Primary care screen for early dementia

Ellen Grober, Charles Hall, Richard B. Lipton, Jeanne A. Teresi

Research output: Contribution to journalArticle

33 Scopus citations

Abstract

OBJECTIVES: To determine whether the Alzheimer's Disease Screen for Primary Care (ADS-PC) is more sensitive to early dementia than the Mini-Mental State Examination (MMSE) and whether it has as high a misclassification rate in minority patients and patients with limited education. DESIGN: Cross-sectional validation study. SETTING: Urban geriatric primary care practice. PARTICIPANTS: Three hundred sixteen African-American and Caucasian patients, including 55 patients with early dementia (Clinical Demential Rating of 0.5). MEASUREMENTS: The ADS-PC is a two-stage strategy for identifying early dementia that consists of a brief high-sensitivity dementia screen, applied to all patients aged 65 and older, and a second stage to identify memory impairment, applied to patients who fail the first stage. Differences in the sensitivities or specificities of the ADS-PC and the MMSE were evaluated using the McNemar test. RESULTS: Receiver operating characteristic curves were used to examine differences in the operating characteristics of the ADS-PC across a range of cutscores. When the specificities of both tests were equated (0.90), the sensitivities were significantly different (ADS-PC, 0.75; MMSE, 0.56). The MMSE failed to identify five times as many cases of dementia as the ADS-PC. When the sensitivities were equated, the specificities differed significantly (ADS-PC, 0.95; MMSE, 0.73). The MMSE misclassified five times as many noncases as the ADS-PC. This pattern of significantly higher sensitivity and specificity for the ADS-PC than for the MMSE was repeated in the results according to race and for individuals with high school or more education but not in individuals with less education. CONCLUSION: The ADS-PC outperformed the MMSE in identifying early dementia in a racially and educationally diverse primary care cohort.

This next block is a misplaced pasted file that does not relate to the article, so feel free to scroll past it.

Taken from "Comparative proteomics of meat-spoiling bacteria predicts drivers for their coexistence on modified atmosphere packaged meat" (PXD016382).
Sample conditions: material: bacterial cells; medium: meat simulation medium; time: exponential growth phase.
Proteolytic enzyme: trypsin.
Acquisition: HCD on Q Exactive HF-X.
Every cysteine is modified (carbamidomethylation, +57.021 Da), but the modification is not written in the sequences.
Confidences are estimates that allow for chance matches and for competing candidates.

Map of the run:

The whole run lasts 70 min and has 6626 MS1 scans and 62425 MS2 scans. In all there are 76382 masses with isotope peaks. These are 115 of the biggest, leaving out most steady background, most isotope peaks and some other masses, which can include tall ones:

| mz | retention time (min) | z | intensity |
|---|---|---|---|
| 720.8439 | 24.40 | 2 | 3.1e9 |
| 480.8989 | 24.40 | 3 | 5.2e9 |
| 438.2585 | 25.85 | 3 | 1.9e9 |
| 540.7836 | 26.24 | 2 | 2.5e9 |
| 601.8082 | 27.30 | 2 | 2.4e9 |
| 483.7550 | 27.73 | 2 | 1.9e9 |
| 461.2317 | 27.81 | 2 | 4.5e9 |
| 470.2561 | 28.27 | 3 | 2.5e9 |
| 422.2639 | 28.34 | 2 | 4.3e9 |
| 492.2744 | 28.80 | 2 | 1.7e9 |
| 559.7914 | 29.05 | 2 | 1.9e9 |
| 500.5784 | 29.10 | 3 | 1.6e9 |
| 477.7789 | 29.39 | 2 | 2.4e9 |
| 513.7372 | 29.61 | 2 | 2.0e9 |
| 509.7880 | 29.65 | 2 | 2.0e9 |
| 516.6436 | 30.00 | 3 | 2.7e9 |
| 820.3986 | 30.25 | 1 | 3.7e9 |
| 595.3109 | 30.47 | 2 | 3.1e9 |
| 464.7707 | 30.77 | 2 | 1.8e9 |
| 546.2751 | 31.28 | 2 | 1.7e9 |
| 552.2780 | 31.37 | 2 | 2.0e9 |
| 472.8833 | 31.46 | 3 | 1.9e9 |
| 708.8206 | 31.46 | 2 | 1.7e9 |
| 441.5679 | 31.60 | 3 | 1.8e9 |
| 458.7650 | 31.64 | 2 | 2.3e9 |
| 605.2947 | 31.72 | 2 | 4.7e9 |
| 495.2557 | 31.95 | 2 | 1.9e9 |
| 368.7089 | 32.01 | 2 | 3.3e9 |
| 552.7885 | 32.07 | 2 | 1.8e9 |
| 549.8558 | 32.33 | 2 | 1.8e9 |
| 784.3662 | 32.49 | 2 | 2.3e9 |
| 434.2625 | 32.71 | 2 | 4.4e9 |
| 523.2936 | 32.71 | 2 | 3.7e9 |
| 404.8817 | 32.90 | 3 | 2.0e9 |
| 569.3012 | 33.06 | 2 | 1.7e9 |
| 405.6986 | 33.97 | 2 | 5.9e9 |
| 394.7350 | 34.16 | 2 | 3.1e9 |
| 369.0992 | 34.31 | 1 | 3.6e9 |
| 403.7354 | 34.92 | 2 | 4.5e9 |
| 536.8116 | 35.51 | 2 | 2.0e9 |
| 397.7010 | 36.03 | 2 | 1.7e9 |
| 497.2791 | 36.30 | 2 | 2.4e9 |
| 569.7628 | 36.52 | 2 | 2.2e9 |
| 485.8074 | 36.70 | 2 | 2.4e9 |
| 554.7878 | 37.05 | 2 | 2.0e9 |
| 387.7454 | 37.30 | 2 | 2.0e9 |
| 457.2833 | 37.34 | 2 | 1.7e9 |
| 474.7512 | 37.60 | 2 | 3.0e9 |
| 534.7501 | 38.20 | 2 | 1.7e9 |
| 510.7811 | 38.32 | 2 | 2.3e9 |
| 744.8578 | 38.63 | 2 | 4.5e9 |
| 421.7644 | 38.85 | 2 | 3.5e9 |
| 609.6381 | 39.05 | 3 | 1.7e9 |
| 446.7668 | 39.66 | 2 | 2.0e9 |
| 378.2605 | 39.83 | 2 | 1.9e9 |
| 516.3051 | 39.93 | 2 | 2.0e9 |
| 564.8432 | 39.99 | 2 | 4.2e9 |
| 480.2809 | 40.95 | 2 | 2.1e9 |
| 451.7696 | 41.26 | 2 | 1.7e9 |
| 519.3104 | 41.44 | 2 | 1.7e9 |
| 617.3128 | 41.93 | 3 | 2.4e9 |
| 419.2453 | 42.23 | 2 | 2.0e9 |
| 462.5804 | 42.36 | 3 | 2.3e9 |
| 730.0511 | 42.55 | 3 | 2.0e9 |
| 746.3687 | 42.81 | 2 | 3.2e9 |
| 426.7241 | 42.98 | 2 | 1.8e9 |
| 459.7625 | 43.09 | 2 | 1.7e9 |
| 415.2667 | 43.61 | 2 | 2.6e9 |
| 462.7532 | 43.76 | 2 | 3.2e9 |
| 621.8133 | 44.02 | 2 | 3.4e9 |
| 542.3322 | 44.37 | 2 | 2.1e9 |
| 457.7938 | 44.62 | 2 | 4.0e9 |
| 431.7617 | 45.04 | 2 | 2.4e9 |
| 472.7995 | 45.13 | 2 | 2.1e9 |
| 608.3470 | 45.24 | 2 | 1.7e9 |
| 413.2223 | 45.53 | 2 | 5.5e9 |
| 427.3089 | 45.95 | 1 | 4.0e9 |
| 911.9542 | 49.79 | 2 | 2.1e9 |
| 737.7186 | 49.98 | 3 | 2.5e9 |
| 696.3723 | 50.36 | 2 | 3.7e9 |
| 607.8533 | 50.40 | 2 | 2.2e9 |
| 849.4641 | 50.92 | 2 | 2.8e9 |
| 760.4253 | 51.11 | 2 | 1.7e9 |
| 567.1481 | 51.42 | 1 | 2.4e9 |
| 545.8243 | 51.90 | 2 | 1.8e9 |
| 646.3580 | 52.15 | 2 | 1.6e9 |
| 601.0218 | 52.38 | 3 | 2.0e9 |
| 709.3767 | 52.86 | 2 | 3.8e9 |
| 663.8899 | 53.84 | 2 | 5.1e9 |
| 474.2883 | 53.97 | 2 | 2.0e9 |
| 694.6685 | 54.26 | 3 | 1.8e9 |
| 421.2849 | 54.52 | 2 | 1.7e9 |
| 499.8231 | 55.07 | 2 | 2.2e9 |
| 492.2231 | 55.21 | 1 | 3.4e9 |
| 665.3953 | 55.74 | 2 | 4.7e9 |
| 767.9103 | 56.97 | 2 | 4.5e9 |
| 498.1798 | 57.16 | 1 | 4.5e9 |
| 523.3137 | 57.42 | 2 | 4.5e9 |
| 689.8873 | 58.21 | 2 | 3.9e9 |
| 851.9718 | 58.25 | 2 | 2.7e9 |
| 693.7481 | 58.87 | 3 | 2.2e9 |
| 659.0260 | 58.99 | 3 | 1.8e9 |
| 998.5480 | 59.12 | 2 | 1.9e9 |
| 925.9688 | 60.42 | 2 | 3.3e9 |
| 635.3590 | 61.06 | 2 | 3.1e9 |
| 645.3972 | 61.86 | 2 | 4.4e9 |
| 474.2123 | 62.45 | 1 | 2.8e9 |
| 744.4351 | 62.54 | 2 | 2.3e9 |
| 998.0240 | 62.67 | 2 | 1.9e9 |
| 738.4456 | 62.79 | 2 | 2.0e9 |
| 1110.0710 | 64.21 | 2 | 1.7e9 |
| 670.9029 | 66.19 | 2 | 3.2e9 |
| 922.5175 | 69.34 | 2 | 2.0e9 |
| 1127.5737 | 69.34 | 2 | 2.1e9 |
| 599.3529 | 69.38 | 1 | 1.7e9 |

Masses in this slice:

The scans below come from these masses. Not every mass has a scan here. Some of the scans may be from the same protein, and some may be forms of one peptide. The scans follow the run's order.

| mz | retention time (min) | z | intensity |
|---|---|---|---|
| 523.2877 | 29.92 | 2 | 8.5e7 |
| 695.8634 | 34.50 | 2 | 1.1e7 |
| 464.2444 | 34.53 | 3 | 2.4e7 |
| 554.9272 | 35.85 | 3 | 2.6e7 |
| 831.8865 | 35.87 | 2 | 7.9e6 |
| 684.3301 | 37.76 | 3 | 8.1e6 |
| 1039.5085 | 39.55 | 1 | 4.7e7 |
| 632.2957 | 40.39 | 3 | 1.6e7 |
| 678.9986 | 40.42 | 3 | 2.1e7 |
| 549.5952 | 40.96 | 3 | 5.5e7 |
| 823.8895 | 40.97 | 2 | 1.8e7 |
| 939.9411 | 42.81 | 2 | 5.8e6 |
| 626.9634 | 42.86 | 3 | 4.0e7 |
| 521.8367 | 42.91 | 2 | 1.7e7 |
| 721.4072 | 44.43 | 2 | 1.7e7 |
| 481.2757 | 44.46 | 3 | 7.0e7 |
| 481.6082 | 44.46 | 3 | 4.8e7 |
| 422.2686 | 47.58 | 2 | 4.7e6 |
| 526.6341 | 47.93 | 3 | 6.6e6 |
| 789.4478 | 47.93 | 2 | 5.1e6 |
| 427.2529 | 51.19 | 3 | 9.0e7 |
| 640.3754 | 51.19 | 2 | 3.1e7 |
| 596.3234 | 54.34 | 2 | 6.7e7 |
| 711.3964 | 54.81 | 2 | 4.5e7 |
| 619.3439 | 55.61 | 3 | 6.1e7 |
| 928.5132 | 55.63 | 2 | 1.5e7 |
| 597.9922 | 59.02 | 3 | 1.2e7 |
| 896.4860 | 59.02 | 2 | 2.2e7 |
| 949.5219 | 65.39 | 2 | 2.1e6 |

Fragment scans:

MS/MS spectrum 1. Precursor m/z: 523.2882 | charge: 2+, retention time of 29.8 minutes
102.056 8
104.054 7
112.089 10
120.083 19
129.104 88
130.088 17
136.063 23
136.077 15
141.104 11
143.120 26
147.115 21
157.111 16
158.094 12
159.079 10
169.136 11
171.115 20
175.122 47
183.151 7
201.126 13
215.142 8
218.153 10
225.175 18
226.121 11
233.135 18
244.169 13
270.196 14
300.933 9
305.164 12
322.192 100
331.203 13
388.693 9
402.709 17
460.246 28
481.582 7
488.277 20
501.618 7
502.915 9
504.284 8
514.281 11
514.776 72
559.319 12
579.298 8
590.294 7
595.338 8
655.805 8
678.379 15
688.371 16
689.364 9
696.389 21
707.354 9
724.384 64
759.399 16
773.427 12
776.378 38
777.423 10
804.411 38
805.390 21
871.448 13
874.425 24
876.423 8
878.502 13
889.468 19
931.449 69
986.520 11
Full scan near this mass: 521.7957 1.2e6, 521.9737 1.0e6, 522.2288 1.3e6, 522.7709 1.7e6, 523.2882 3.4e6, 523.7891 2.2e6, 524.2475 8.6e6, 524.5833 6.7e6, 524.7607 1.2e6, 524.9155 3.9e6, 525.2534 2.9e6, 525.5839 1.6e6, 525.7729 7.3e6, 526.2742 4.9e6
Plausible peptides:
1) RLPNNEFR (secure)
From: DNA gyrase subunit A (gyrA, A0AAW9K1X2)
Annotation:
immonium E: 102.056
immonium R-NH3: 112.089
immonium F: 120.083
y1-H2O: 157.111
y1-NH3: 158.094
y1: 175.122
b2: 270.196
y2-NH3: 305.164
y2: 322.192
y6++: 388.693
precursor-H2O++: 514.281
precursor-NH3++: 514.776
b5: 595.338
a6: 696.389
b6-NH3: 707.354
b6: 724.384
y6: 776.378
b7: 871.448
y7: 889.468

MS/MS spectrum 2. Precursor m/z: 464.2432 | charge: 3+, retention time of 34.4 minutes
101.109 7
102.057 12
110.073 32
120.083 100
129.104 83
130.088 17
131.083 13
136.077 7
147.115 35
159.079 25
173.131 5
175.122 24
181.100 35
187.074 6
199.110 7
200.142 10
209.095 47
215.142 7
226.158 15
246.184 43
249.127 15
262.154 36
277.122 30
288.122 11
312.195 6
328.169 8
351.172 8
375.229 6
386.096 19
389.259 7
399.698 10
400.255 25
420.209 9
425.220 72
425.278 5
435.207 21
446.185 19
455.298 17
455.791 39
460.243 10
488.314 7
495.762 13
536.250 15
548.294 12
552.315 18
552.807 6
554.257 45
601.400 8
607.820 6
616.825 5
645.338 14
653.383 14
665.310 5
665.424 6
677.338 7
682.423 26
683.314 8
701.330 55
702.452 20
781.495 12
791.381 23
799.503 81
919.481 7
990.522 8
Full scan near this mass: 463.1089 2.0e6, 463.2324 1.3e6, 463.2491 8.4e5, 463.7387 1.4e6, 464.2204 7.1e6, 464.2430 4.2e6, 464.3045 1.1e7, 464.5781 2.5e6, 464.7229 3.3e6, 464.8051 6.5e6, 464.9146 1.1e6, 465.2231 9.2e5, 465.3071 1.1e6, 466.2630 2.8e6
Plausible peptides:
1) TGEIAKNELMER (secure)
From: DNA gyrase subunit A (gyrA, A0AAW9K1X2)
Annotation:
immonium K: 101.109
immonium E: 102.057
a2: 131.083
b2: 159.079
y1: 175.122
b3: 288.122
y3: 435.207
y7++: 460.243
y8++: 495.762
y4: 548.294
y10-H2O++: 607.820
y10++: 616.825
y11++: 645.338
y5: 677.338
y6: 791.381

Original languageEnglish (US)
Pages (from-to)206-213
Number of pages8
JournalJournal of the American Geriatrics Society
Volume56
Issue number2
DOIs
StatePublished - Feb 1 2008

Keywords

  • African Americans
  • Alzheimer's disease
  • Mass screening
  • Neuropsychological tests
  • Primary health care

ASJC Scopus subject areas

  • Geriatrics and Gerontology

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